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World J Gastrointest Surg. Jun 27, 2010; 2(6): 179-186
Published online Jun 27, 2010. doi: 10.4240/wjgs.v2.i6.179
Natural orifice transluminal endoscopic surgery: The transvaginal route moving forward from cholecystectomy
Eduardo M Targarona, Edgar Mauricio Maldonado, Jose Antonio Marzol, Franco Marinello
Eduardo M Targarona, Edgar Mauricio Maldonado, Jose Antonio Marzol, Franco Marinello, Department of Surgery, Hospital Santpau, Autonomous University of Barcelona, Sant Quinti 89, 08041 Barcelona, Spain
Author contributions: Targarona EM conceived the idea, scripted and finally revised the manuscript; Maldonado EM, Marzol JA and Marinello F participated in reviewing the literature and writting the manuscript.
Correspondence to: Eduardo M Targarona, MD, Professor, Department of Surgery, Hospital Santpau, Autonomous University of Barcelona, Sant Quinti 89, 08041 Barcelona, Spain.
Telephone: +34-93-5565671 Fax: +34-93-5565608
Received: December 26, 2009
Revised: February 1, 2010
Accepted: February 8, 2010
Published online: June 27, 2010


The advent of minimally invasive surgery and the advances in endoluminal flexible endoscopy have converged to generate a new concept in digestive surgery, whose acronym natural orifice transluminal endoscopic surgery (NOTES), has become a familiar term in the surgical community. NOTES has been performed through the mouth, the bladder, the rectum and the vagina. Of these four approaches, the vagina has gained most popularity for several reasons. It is not only readily accessible and easy to decontaminate but it also provides safe entry and simple closure. The transvaginal approach has been described in the experimental and the clinical setting as an option for cholecystectomy, nephrectomy, splenectomy, segmental gastrectomy, retroperitoneal exploration and bariatric surgery. However, larger series are needed to delineate the exact risks of this approach, and to transcend cultural barriers that impede its wider introduction. Prospective randomized trials will shed light on the definitive role of the vaginal approach in minimal invasive surgery of the future.

Key Words: Transvaginal approach, Cholecystectomy, Nephrectomy, Splenectomy, Segmental gastrectomy, Retroperitoneal exploration, Natural orifice transluminal endoscopic surgery, Bariatric surgery


The advent of minimally invasive surgery and the advances in endoluminal flexible endoscopy have converged to generate a new concept in digestive surgery in which the wall of a hollow organ is trespassed to gain access to the peritoneal cavity. This new approach, whose acronym natural orifice transluminal endoscopic surgery (NOTES) has become a familiar term in the surgical community, aims to reduce the effects and consequences of surgical trauma to a minimum. Since it was first defined by Kalloo et al[1] in 2004, it has attracted tremendous interest from surgeons and flexible endoscopists all around the world[2,3]. NOTES surgery poses many conceptual, physical and technical challenges that were thoroughly assessed in a “white paper” published in 2006[4]. The most complex technical issues related to NOTES are access closure and the risk of microbial contamination. NOTES has been performed through the mouth, urinary bladder, rectum and vagina. Of these four approaches, the vagina has gained most popularity for several reasons. It is not only readily accessible and easy to decontaminate but it also provides safe entry and simple closure[5]. The aim of this paper is to describe the anatomical and technical considerations associated with this surgical procedure, and provide an overview of experimental and clinical evidence collected to date.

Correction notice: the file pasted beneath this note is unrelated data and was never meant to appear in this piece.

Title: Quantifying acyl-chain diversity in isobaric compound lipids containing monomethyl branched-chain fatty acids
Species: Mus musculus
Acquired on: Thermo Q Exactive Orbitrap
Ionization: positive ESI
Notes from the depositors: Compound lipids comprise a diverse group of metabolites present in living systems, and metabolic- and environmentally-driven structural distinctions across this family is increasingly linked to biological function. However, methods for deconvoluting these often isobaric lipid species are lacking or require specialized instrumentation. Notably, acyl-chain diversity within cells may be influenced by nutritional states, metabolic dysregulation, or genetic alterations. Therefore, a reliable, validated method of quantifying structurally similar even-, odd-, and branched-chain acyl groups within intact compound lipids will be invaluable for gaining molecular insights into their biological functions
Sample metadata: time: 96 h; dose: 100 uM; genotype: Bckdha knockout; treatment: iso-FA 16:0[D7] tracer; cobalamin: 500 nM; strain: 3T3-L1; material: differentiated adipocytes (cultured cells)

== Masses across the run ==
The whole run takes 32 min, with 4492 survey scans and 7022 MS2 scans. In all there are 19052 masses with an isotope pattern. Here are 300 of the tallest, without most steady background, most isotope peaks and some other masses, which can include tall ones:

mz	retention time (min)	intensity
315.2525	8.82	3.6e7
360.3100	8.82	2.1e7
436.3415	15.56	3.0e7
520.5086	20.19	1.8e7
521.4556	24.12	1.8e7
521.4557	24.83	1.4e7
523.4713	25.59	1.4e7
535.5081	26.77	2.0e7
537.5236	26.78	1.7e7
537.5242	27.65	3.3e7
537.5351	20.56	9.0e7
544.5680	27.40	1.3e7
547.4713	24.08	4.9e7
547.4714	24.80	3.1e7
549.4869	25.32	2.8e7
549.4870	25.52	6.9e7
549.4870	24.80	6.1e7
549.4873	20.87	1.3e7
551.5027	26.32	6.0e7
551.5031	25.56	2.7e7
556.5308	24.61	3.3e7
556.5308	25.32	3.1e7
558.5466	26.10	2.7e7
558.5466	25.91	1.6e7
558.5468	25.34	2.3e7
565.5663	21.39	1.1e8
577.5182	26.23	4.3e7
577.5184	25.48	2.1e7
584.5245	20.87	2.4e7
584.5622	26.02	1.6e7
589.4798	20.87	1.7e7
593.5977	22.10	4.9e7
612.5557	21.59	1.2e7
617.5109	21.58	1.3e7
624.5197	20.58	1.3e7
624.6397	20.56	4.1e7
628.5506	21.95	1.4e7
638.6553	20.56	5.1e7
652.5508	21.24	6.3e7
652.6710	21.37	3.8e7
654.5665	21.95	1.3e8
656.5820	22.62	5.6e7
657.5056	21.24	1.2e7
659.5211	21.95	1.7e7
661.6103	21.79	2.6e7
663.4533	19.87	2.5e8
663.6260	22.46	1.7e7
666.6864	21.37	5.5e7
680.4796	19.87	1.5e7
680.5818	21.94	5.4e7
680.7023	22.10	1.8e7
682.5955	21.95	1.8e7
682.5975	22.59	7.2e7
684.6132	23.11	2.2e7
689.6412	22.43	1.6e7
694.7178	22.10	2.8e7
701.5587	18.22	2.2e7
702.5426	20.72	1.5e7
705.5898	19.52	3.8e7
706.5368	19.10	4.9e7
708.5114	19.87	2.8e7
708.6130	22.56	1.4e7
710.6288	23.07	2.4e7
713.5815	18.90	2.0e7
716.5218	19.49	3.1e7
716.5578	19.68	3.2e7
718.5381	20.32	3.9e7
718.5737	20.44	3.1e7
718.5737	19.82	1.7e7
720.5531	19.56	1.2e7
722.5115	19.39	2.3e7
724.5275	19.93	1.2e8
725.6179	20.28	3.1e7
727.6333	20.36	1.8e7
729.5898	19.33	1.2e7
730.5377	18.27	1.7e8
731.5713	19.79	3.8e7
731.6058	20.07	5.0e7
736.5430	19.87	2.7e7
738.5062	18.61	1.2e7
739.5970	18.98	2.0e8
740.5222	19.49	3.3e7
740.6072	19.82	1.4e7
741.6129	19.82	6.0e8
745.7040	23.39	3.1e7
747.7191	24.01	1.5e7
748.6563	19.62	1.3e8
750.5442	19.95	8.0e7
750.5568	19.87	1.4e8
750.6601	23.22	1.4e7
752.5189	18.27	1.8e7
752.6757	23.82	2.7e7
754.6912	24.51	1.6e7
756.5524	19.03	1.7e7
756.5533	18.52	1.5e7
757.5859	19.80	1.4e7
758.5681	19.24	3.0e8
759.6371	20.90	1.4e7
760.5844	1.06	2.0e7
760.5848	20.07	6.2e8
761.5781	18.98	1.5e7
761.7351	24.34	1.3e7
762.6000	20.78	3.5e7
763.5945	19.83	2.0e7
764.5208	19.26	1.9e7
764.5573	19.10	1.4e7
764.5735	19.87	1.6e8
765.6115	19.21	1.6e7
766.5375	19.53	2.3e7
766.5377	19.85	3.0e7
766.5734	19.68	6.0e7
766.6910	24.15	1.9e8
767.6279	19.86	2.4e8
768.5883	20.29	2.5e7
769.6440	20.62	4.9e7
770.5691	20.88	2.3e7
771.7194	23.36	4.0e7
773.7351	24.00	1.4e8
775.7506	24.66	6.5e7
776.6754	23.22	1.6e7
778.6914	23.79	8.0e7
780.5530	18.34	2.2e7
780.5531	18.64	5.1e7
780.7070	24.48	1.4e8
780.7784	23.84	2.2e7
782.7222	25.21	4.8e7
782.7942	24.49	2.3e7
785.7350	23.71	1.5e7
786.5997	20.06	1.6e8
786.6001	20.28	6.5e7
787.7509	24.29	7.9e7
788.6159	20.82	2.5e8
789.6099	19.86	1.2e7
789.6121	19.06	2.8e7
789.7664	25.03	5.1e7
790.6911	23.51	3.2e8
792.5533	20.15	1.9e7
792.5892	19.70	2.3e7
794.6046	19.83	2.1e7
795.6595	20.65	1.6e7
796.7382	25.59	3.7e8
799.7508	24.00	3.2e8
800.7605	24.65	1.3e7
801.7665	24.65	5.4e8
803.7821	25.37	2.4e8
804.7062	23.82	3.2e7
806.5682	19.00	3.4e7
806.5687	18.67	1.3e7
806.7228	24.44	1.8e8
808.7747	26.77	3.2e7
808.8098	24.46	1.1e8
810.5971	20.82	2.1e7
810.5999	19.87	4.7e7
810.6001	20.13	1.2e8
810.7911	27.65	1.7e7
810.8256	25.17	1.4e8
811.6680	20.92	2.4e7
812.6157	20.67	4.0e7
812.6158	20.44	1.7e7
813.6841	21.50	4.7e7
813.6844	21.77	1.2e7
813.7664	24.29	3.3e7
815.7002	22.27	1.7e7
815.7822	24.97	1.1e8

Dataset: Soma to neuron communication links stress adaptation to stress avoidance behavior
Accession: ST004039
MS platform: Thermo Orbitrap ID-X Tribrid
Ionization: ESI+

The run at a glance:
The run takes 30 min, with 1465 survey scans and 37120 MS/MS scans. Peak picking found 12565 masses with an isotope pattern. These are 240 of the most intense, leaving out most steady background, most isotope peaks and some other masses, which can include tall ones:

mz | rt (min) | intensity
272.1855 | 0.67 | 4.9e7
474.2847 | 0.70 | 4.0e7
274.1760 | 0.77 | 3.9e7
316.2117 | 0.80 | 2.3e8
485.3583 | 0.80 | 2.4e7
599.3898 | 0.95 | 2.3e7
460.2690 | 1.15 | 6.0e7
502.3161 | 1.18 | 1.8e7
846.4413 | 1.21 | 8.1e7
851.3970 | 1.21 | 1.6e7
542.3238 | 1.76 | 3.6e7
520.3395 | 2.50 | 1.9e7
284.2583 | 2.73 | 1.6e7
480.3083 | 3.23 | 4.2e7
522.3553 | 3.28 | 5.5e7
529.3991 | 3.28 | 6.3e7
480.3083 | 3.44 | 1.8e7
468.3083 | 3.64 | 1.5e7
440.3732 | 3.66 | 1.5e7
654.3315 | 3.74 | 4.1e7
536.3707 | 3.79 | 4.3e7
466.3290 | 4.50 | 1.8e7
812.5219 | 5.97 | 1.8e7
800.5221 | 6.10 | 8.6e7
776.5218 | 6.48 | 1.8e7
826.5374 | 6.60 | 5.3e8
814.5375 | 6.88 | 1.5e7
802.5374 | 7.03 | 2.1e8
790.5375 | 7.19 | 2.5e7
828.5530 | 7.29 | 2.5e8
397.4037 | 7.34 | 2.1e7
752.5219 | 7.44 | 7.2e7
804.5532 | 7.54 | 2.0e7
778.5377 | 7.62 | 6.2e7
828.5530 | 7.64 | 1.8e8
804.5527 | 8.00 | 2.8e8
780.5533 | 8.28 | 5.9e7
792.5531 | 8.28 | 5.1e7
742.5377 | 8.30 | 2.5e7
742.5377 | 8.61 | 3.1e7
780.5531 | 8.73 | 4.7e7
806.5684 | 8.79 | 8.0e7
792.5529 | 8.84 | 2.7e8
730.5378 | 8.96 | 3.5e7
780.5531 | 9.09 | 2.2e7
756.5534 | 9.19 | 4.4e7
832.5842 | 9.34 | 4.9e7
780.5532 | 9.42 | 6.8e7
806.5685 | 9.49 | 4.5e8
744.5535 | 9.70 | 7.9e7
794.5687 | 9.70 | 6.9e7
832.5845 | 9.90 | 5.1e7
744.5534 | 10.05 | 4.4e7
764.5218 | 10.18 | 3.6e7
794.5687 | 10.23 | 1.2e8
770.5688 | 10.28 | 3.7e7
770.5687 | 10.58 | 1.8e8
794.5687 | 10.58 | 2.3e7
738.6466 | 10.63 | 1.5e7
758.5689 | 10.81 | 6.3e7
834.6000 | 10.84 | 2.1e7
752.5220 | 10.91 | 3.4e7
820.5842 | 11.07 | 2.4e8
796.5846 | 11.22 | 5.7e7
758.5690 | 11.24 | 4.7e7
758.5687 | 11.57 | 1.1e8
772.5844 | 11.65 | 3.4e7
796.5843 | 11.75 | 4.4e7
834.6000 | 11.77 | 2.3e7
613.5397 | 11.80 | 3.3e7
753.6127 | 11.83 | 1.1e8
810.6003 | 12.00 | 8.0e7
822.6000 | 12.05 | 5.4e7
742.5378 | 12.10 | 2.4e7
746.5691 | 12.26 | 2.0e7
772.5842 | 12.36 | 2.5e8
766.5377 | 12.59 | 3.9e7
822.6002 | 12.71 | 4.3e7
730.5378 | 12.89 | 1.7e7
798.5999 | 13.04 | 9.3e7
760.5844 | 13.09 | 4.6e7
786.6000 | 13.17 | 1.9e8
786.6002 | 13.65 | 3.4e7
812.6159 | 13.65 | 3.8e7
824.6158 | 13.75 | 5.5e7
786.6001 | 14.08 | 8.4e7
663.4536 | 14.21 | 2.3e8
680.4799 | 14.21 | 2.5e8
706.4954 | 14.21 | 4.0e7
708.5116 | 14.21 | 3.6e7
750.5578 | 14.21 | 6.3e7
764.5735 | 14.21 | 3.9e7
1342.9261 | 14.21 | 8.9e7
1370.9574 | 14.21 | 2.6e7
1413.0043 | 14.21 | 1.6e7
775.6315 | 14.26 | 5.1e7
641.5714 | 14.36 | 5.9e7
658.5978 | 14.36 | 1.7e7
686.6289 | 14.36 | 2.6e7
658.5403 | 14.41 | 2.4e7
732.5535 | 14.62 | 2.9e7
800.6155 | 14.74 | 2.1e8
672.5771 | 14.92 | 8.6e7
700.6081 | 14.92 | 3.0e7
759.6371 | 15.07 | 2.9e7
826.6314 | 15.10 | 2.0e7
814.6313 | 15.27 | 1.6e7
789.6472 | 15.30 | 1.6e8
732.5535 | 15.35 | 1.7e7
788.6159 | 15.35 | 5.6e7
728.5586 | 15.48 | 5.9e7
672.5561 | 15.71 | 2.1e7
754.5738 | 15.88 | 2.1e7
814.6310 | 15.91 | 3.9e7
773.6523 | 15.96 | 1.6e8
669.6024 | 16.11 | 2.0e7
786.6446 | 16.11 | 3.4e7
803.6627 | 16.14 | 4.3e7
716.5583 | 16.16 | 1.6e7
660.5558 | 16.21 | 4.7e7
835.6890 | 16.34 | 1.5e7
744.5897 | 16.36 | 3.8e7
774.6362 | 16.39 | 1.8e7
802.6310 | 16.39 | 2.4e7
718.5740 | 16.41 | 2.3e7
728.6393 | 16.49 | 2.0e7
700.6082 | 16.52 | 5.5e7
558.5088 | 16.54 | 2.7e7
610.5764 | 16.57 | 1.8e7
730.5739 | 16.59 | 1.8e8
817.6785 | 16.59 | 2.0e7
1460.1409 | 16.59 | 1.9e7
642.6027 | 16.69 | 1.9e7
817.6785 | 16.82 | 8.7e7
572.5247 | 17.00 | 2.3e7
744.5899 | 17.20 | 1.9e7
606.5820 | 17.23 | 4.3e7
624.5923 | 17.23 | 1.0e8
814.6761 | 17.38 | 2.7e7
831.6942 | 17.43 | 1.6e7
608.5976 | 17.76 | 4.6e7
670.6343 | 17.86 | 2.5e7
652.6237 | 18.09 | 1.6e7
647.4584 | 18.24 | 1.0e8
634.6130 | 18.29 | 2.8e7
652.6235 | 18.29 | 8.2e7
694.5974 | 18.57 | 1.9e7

The transvaginal approach to the peritoneal cavity for diagnostic or therapeutic purposes is not new in the field of gynecology. It was named “ventroscopy” by Ott in 1901, culdoscopy by Decker and Cherry (1944) or colpolaparoscopy by Klaften (1948)[6]. Transvaginal hysterectomy has been performed successfully for many years. In 1998, Tsin[6] described his experience with operative colpolaparoscopy for appendectomies and cholecystectomies. The vagina has also been used for years to retrieve organs such as the spleen or the kidney[7,8] after laparoscopic dissection, so as to avoid a minilaparotomy or trocar site enlargement.